5/6/2012Pastor Steve Crane Psalm 22:25-31; Acts 8:26-40; 1 John 4:7-21; John 15:1-8
“Connected” is a buzz-word among new church plants; people today want to be connected (even though they may not want responsibility). We will focus on John 15, looking at what it means to be connected to Jesus. Philip helps connect the Ethiopian Eunuch to God. 1 John reminds us that the thing that holds us together in Christ is Love. Worship leaders are encouraged to use any or all of these passages as part of the worship music time.
PRAYER. What are you tempted to do when you get into trouble? Many people go to the courts (the domain of oaths and swearing). James tells us we should seek help through prayer. Prayer is a dynamic and powerful activity in the life of the believer. James begins his letter by encouraging the readers to pray (1:5-6) and he ends the letter with a call to prayer. If we confess our sins to others and pray for others we will become a righteous person and be healed (5:16). James gives us the example of Elijah as a true believer who prays. Prayer is talking with Jesus. In this passage, if replace the word “prayer” with “talk with Jesus”; it will help us understand our relationship with Jesus.
PATIENCE. We need to be patient about getting money. The acquisition of wealth can blind us to the life God wants us to have. Jesus taught that our riches are stored in heaven. James gives three examples of patient people: a farmer, a prophet, and Job. We need to be able to patiently wait for the Lord’s eternal blessing, which will come when Jesus returns. Jesus will set straight all injustice. We need to patiently wait upon the Lord.
HUMILITY. We can convince ourselves that we control our lives. James lets us know that we try to control and build up our lives by slandering and judging others, and by making plans for our life (without consulting Jesus). Pride will have us put our will ahead of God’s will. A prideful life will judge others and seek to set our own destiny. James challenges us to take on a spirit of humility; we know this is what Jesus wants. It’s a sin if we don’t do what we know we should do.
PEACE. How do you react and speak when a conflict arises? It’s been said that “you reap what you sow.” We should never underestimate the power of a seed. James gives a sad picture of church life (4:1-4), but tells us that God’s peace-loving wisdom will help us. Verses 7-10 are full of God’s wisdom in living the Christian life.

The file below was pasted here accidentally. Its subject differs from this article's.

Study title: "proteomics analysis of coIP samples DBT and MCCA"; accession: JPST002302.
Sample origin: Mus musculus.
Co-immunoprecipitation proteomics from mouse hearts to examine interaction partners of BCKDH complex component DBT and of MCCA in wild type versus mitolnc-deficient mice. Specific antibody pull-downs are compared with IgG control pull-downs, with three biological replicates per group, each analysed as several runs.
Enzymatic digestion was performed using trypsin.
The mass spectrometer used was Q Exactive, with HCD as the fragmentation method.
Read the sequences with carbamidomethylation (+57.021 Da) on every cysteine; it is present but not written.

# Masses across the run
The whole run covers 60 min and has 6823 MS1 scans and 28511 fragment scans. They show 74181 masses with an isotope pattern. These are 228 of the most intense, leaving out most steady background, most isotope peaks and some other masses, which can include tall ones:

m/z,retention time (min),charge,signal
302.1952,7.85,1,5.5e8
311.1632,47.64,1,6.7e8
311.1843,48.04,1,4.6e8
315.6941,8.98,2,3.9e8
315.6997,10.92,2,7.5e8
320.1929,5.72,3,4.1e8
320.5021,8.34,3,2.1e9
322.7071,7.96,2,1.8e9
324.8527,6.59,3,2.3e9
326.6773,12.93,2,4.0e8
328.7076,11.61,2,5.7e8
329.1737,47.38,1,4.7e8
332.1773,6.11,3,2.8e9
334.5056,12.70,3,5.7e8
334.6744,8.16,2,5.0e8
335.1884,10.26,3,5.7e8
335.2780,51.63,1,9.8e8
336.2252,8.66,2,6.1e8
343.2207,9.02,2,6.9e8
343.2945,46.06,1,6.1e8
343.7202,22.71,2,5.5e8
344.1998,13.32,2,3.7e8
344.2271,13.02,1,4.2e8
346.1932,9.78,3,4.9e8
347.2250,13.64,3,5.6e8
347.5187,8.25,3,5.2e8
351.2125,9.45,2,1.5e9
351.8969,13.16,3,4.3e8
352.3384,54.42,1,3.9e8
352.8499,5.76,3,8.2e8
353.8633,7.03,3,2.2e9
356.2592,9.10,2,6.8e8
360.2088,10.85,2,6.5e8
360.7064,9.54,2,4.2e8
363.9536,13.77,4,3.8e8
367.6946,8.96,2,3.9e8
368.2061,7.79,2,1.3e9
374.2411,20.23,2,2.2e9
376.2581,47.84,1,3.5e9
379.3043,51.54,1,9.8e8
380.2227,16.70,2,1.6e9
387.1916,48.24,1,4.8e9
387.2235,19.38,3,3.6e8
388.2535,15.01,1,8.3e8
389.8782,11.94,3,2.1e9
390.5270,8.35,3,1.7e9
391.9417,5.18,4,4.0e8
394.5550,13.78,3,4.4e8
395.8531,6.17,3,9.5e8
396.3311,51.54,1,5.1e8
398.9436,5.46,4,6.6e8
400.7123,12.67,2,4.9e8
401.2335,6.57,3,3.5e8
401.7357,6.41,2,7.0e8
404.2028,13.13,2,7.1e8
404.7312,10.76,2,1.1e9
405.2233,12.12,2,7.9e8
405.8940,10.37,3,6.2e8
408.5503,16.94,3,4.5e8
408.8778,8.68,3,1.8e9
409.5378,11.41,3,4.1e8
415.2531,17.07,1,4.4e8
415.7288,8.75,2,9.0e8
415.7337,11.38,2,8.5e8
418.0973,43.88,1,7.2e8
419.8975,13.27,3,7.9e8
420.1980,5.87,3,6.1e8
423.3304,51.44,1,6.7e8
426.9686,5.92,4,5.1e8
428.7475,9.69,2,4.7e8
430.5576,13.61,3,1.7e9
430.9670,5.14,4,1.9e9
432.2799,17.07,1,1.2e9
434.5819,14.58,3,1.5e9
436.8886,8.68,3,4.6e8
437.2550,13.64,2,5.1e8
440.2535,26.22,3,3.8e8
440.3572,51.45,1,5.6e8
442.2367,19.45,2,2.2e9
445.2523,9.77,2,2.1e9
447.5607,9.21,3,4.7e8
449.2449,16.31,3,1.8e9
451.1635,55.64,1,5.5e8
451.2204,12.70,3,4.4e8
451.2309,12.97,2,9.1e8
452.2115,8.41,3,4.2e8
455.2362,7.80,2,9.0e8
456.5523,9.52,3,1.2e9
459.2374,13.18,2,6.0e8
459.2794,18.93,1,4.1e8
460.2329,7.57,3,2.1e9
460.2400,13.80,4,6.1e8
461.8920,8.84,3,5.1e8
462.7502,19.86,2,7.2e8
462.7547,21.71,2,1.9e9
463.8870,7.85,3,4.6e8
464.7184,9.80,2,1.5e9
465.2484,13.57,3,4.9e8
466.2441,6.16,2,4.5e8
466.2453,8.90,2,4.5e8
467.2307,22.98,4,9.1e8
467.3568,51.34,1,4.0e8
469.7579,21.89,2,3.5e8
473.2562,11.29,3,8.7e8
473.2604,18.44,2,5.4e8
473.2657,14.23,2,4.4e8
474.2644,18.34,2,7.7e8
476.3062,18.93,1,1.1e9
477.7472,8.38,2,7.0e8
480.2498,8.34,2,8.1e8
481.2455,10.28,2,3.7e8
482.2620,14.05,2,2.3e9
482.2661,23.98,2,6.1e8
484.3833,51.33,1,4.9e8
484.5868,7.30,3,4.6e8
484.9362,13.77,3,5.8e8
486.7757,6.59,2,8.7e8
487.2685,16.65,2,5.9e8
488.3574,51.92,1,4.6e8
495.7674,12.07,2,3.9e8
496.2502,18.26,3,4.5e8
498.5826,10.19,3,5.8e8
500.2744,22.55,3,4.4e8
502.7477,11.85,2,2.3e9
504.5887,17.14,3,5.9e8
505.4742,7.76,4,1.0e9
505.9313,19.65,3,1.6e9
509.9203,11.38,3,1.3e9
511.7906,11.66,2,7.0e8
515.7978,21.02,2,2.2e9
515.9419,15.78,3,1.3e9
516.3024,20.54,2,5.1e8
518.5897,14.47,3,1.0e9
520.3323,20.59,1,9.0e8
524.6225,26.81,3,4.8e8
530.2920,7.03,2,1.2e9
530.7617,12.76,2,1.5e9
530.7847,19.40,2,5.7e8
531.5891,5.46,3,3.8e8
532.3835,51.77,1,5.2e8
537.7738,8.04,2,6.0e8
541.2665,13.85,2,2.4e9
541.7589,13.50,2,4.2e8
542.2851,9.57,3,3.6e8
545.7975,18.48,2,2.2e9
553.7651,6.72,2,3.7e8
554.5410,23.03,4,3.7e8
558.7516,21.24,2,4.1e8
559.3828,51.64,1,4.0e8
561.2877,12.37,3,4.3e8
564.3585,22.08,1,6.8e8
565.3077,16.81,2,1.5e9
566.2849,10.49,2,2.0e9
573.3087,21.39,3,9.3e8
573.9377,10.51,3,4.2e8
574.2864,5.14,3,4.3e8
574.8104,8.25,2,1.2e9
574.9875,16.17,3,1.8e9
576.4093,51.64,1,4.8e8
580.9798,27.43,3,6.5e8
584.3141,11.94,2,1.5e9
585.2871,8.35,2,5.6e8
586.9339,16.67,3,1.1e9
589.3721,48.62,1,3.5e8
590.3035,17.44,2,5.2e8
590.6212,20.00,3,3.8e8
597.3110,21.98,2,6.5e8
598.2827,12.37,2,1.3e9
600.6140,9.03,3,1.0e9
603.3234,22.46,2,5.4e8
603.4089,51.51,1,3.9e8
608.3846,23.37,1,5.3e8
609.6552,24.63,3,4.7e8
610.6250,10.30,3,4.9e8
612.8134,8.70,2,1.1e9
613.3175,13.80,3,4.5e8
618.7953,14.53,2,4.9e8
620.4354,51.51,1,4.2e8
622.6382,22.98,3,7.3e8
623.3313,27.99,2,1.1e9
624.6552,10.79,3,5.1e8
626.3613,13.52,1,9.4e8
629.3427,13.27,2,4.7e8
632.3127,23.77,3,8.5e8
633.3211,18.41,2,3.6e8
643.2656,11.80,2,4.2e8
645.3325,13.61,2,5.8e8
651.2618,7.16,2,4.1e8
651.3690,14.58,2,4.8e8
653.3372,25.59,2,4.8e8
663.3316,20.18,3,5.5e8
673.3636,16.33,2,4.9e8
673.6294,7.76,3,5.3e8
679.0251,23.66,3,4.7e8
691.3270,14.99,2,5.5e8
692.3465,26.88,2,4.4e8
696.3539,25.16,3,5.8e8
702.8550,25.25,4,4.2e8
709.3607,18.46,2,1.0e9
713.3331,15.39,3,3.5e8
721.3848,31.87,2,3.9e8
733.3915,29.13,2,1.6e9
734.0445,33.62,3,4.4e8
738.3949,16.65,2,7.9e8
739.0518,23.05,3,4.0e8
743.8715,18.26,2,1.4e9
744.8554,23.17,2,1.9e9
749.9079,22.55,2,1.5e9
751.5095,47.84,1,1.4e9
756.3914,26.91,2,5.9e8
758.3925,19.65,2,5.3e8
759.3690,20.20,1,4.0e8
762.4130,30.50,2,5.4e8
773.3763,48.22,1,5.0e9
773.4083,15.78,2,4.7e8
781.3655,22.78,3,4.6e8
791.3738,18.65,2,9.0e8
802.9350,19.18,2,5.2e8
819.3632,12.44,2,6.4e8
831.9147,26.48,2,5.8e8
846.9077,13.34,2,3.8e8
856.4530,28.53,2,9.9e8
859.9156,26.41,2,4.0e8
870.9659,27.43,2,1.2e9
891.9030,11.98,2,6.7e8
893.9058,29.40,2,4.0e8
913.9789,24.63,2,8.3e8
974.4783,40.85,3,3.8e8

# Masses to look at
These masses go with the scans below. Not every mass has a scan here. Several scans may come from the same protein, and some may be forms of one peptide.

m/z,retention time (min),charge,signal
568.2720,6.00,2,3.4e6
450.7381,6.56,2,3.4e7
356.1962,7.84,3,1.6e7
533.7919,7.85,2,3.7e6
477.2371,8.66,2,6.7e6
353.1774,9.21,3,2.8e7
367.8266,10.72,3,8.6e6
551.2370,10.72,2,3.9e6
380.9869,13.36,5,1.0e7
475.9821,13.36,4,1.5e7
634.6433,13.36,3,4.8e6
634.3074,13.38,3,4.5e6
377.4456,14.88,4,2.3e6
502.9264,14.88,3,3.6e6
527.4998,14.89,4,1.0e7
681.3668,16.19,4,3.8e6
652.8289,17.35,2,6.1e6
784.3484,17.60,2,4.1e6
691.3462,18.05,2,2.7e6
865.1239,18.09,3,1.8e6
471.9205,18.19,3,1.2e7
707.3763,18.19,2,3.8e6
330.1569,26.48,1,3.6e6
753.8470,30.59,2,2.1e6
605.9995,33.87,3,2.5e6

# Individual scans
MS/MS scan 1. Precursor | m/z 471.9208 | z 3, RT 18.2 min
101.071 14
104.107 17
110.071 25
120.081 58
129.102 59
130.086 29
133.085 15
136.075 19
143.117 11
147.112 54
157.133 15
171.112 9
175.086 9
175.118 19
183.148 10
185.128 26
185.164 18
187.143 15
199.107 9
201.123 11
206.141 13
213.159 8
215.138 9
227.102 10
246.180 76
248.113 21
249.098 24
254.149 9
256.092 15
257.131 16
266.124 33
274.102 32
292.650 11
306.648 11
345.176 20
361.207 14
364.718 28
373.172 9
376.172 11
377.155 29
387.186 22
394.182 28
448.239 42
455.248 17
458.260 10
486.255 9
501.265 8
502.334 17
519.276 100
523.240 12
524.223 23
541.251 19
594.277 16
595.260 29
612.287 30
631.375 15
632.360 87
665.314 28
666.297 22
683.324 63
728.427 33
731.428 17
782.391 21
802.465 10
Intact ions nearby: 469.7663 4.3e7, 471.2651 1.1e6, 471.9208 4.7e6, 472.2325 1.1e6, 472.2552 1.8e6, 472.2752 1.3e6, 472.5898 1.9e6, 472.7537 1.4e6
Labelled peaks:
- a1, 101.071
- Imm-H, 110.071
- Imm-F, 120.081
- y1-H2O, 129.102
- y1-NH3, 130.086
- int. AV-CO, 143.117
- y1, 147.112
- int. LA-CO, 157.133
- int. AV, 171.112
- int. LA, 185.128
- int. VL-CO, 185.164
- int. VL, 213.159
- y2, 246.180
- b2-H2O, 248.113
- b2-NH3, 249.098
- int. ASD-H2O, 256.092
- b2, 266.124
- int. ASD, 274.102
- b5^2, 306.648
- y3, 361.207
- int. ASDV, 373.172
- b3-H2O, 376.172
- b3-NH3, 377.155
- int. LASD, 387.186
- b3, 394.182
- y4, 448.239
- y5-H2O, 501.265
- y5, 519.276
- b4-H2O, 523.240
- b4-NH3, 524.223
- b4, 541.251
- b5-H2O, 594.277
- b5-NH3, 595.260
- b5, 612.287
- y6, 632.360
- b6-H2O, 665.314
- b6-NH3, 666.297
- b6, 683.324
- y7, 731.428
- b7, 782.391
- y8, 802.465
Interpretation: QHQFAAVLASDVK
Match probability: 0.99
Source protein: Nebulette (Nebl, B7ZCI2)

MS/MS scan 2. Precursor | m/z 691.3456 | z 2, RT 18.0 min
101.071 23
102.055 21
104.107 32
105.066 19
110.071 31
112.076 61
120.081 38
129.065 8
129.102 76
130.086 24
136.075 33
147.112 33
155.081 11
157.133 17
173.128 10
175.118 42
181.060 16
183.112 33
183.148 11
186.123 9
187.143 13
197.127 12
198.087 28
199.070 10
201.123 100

Sermon - 02/26/12 - "Only You Can Prevent Forest Fires"
2/26/2012Pastor Steve Crane James 3:1-12
SELF-CONTROL. Our speech is an indicator of what we believe. James tells us that we need to tame the tongue. The text gives three examples to help us understand self control: a bit in the horse’s mouth, the rudder on a ship, and a spark in a forest. James asks the believer to control their tongue. A believer without self control can get out of control and cause a lot of damage. To live life in Christ, we need to ask Jesus to help us show restraint, and to think (of Jesus) before we speak.
FAITH. We are saved by faith in Jesus Christ. As a believer matures, their faith will become evident to others by the things they do. Good deeds are living proof of our faith in Jesus. “Easier said than done” is a phrase that should not be applied to Christians. James shows us how faith works.
MERCY. Showing favoritism goes against everything Jesus taught. Favoritism is a form of judgment. To discriminate and place labels on people is not what God wants us to do. If we have received mercy from God, we should show mercy to others. This is God’s law of love. The only real distinction important in the church is that of believer and non-believer. Regardless of a person’s social, economic, or cultural position, we are to bring them to Christ and disciple them as believers.
GOD’S WORD. We are called to both talk the talk and walk the walk. The challenge is to put God’s Word into practice in our lives. Our life and lifestyle need to reflect our Christian faith. When God speaks, we need to be good listeners and good doers.